by Deon Daugherty, Senior Editor
Blanket statements about a specific group of people is typically frowned upon, but I submit that in this case, it would a tough assertion to challenge.
Canadians are known to be rather nice people.
Even after the Obama administration strung along TransCanada’s polite request for a presidential permit – for seven long years – did you hear CEO Russ Girling or Alberta’s Prime Minister Albert Justin Trudeau hurl barbs across the border? Nope.
In fact, you’re more likely to hear harsher words between former Florida Gov. Jeb Bush and his onetime protégé Marco Rubio as they battle it out for the GOP nomination for U.S. president. Come to think of it, that sort of nastiness could be the logic behind the sentiment heard every four years that, “If so-and-so becomes president, I’m moving to Canada.”
And now, I’ll bring you to the nexus of my thesis: Canada’s gentle nature may be due for a good shaking.
Our neighbor to the North is currently in the midst of one of its biggest attempted hostile takeovers in its history. You see, in Canada, an opportunistic company can appeal to another’s shareholders – essentially bypassing the board of directors – with a takeover attempt. Suncor Energy is attempting to do just that with a C$4.5 billion stock-for-stock offer to the shareholders of Canadian Oil Sands (COS). If that sounds strange, it’s because that approach wouldn’t fly in the U.S., where the board carries significantly more sway than its shareholders.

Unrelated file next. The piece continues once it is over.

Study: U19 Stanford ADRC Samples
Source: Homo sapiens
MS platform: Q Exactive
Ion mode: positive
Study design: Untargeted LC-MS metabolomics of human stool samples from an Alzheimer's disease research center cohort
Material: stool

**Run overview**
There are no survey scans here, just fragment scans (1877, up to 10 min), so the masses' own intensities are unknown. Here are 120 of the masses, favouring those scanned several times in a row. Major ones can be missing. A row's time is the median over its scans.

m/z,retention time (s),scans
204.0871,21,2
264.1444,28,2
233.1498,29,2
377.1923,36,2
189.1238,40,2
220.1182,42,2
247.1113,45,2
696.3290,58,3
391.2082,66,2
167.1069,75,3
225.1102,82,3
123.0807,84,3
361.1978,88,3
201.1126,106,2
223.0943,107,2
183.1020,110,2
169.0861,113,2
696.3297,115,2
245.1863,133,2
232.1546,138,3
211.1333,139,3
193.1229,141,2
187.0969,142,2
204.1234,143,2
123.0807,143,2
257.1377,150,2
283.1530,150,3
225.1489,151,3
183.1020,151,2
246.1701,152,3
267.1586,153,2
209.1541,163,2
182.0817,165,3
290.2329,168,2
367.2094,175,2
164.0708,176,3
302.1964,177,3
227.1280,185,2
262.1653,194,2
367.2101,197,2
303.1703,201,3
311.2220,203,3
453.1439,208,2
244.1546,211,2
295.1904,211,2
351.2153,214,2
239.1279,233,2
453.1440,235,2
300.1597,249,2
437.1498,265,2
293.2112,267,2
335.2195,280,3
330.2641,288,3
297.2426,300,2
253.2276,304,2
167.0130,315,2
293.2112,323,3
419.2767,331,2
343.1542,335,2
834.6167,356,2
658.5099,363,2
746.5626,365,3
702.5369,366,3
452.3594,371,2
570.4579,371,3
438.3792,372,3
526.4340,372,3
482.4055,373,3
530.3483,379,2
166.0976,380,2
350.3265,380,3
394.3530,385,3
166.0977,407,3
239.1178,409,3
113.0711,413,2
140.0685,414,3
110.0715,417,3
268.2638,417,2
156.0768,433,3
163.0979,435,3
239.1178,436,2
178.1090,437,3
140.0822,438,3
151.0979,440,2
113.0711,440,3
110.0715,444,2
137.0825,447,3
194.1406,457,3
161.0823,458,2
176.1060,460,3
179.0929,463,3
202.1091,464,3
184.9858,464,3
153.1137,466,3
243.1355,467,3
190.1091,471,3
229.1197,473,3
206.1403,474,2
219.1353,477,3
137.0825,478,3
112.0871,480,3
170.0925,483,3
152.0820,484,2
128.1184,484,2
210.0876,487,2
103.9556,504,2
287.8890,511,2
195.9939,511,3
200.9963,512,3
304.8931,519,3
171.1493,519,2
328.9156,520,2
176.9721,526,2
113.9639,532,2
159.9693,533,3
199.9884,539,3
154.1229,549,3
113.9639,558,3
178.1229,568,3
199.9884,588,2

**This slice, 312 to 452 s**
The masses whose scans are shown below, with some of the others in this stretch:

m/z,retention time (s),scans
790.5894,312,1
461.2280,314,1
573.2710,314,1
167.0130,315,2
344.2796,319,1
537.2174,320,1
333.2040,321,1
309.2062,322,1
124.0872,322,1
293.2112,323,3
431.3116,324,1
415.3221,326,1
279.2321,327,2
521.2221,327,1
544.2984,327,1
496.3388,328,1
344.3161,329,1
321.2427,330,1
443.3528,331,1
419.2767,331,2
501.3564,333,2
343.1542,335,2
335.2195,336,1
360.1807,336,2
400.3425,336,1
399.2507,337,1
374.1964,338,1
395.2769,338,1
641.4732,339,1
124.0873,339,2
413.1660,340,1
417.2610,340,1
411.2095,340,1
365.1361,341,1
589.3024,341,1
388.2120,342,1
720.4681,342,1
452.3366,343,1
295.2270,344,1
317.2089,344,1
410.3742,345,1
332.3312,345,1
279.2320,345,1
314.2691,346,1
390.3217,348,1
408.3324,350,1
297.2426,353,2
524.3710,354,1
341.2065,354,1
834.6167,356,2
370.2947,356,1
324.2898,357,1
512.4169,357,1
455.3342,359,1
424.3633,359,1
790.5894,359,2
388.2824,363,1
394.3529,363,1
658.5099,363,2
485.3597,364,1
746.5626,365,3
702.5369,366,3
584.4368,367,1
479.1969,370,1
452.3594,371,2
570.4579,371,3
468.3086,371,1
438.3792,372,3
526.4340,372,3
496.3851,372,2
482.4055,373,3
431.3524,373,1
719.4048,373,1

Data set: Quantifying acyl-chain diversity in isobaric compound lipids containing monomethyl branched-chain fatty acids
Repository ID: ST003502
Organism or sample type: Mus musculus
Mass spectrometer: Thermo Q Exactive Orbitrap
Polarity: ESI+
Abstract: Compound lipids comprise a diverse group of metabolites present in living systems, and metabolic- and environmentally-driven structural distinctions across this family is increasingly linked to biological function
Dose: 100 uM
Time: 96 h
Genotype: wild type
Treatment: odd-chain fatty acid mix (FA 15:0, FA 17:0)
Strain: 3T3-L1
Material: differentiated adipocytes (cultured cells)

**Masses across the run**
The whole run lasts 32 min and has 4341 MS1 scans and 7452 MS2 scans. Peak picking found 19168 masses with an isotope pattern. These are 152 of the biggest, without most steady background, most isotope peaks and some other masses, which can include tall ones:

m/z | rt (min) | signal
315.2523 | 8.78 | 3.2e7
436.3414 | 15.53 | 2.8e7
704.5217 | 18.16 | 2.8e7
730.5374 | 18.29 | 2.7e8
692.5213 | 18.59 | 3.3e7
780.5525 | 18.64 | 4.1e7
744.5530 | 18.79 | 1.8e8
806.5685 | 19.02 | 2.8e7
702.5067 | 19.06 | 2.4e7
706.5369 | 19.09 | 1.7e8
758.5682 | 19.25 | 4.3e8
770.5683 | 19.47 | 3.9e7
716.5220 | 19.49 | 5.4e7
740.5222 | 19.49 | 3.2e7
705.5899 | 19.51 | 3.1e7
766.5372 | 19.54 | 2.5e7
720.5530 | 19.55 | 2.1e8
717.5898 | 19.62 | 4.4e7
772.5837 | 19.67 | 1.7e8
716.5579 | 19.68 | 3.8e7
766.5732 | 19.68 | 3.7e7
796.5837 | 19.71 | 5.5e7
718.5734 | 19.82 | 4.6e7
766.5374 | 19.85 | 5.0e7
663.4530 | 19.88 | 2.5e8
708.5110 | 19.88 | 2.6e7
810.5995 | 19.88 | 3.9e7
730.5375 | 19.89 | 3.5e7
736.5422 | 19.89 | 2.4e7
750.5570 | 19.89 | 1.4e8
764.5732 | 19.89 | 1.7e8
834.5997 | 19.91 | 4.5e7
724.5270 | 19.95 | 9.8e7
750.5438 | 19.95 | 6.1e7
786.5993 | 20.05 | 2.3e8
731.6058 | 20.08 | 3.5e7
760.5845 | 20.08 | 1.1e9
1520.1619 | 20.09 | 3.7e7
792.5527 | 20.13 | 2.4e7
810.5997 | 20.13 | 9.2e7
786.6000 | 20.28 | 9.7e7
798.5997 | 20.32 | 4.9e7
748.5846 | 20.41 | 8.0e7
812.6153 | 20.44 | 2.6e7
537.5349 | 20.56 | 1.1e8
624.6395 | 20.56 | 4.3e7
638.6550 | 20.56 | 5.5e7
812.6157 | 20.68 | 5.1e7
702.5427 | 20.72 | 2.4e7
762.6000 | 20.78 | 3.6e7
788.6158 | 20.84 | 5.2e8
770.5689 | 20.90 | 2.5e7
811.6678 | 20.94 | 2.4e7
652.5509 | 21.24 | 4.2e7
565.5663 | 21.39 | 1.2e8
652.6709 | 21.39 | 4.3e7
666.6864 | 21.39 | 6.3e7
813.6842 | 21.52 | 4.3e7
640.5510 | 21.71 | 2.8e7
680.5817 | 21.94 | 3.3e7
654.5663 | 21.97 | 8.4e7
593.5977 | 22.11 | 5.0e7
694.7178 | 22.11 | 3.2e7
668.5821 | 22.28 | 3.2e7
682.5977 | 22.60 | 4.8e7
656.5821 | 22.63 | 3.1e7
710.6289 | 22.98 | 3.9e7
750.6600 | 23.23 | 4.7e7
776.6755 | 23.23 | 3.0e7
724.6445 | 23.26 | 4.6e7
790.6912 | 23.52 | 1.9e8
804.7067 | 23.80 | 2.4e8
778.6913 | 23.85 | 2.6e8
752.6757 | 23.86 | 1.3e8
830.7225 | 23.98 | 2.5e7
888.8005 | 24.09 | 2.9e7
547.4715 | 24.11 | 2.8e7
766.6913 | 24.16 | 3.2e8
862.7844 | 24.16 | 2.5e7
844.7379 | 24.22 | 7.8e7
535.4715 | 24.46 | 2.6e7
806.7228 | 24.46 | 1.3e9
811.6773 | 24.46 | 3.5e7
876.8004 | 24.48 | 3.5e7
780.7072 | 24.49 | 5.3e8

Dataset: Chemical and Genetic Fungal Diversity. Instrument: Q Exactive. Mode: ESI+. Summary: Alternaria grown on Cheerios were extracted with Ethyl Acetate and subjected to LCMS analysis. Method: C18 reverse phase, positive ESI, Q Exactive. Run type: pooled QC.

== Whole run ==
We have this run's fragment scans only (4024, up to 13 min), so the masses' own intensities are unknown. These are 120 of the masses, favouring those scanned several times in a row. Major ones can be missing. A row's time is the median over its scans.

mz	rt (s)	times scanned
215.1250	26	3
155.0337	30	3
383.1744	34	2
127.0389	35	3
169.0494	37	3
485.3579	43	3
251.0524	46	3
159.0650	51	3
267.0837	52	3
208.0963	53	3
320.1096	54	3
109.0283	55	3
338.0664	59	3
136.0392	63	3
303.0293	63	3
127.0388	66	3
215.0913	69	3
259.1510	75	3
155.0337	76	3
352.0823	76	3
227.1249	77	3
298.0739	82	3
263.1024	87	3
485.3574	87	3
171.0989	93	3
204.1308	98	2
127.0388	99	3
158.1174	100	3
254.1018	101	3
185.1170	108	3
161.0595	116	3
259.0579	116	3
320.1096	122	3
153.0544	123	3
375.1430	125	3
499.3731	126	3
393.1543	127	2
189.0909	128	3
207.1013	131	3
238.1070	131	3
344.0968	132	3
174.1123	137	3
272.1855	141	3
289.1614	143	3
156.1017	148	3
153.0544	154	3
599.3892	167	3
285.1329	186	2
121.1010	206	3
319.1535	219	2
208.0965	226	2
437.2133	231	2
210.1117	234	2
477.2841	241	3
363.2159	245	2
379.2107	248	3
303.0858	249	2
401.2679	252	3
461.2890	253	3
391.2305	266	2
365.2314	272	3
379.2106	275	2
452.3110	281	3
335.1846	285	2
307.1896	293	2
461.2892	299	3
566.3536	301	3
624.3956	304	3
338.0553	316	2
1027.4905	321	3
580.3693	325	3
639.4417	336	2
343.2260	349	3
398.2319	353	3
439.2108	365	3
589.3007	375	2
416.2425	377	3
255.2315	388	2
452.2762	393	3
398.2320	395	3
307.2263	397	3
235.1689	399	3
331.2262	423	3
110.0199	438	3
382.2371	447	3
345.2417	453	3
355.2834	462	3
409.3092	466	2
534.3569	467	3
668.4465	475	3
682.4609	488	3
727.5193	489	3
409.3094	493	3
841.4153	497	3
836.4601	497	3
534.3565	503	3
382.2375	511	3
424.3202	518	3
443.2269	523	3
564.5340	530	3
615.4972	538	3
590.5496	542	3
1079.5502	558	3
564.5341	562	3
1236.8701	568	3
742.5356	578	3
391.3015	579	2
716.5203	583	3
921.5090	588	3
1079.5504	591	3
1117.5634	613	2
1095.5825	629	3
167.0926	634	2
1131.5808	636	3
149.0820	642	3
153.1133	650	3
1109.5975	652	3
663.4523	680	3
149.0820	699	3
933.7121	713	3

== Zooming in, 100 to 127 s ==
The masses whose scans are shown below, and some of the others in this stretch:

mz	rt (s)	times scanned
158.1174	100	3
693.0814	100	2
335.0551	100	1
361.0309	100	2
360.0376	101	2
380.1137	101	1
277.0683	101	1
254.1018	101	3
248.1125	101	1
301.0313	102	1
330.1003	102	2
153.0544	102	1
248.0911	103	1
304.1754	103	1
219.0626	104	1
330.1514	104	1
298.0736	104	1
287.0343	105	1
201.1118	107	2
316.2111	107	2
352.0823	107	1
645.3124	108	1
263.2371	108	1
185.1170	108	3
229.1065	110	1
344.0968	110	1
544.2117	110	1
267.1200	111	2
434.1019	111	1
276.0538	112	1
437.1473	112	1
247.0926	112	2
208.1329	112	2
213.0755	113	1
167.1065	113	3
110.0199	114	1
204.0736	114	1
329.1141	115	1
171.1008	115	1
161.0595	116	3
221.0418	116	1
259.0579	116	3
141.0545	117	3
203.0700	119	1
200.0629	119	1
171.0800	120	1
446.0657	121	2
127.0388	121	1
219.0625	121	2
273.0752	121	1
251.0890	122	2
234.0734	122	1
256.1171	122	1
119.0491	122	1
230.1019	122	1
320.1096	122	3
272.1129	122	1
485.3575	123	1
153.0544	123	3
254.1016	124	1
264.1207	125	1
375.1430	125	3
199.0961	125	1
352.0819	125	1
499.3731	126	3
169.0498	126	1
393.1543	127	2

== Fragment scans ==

After months of unfriendly negotiating, management at COS isn’t happy because they say Suncor is undervaluing them. Meanwhile, Suncor is having to negotiate through a pre-emptive set of regulatory changes that makes its bid that much more complicated. A situation ripe for hostility.
But when I interviewed Aaron Atkinson, a Canadian lawyer and corporate consultant in Toronto at Fasken Martineau, I had to tell him that writing about Canada and using the word “hostile” in my lede seemed counter-intuitive.
He got it, and laughed. His perspective, though, reflects the landscape of the energy industry, whatever the country.
“That’s true,” he said of his gentle countrymen, quickly adding, “But I think people can get pretty nasty up here if they have enough at stake.”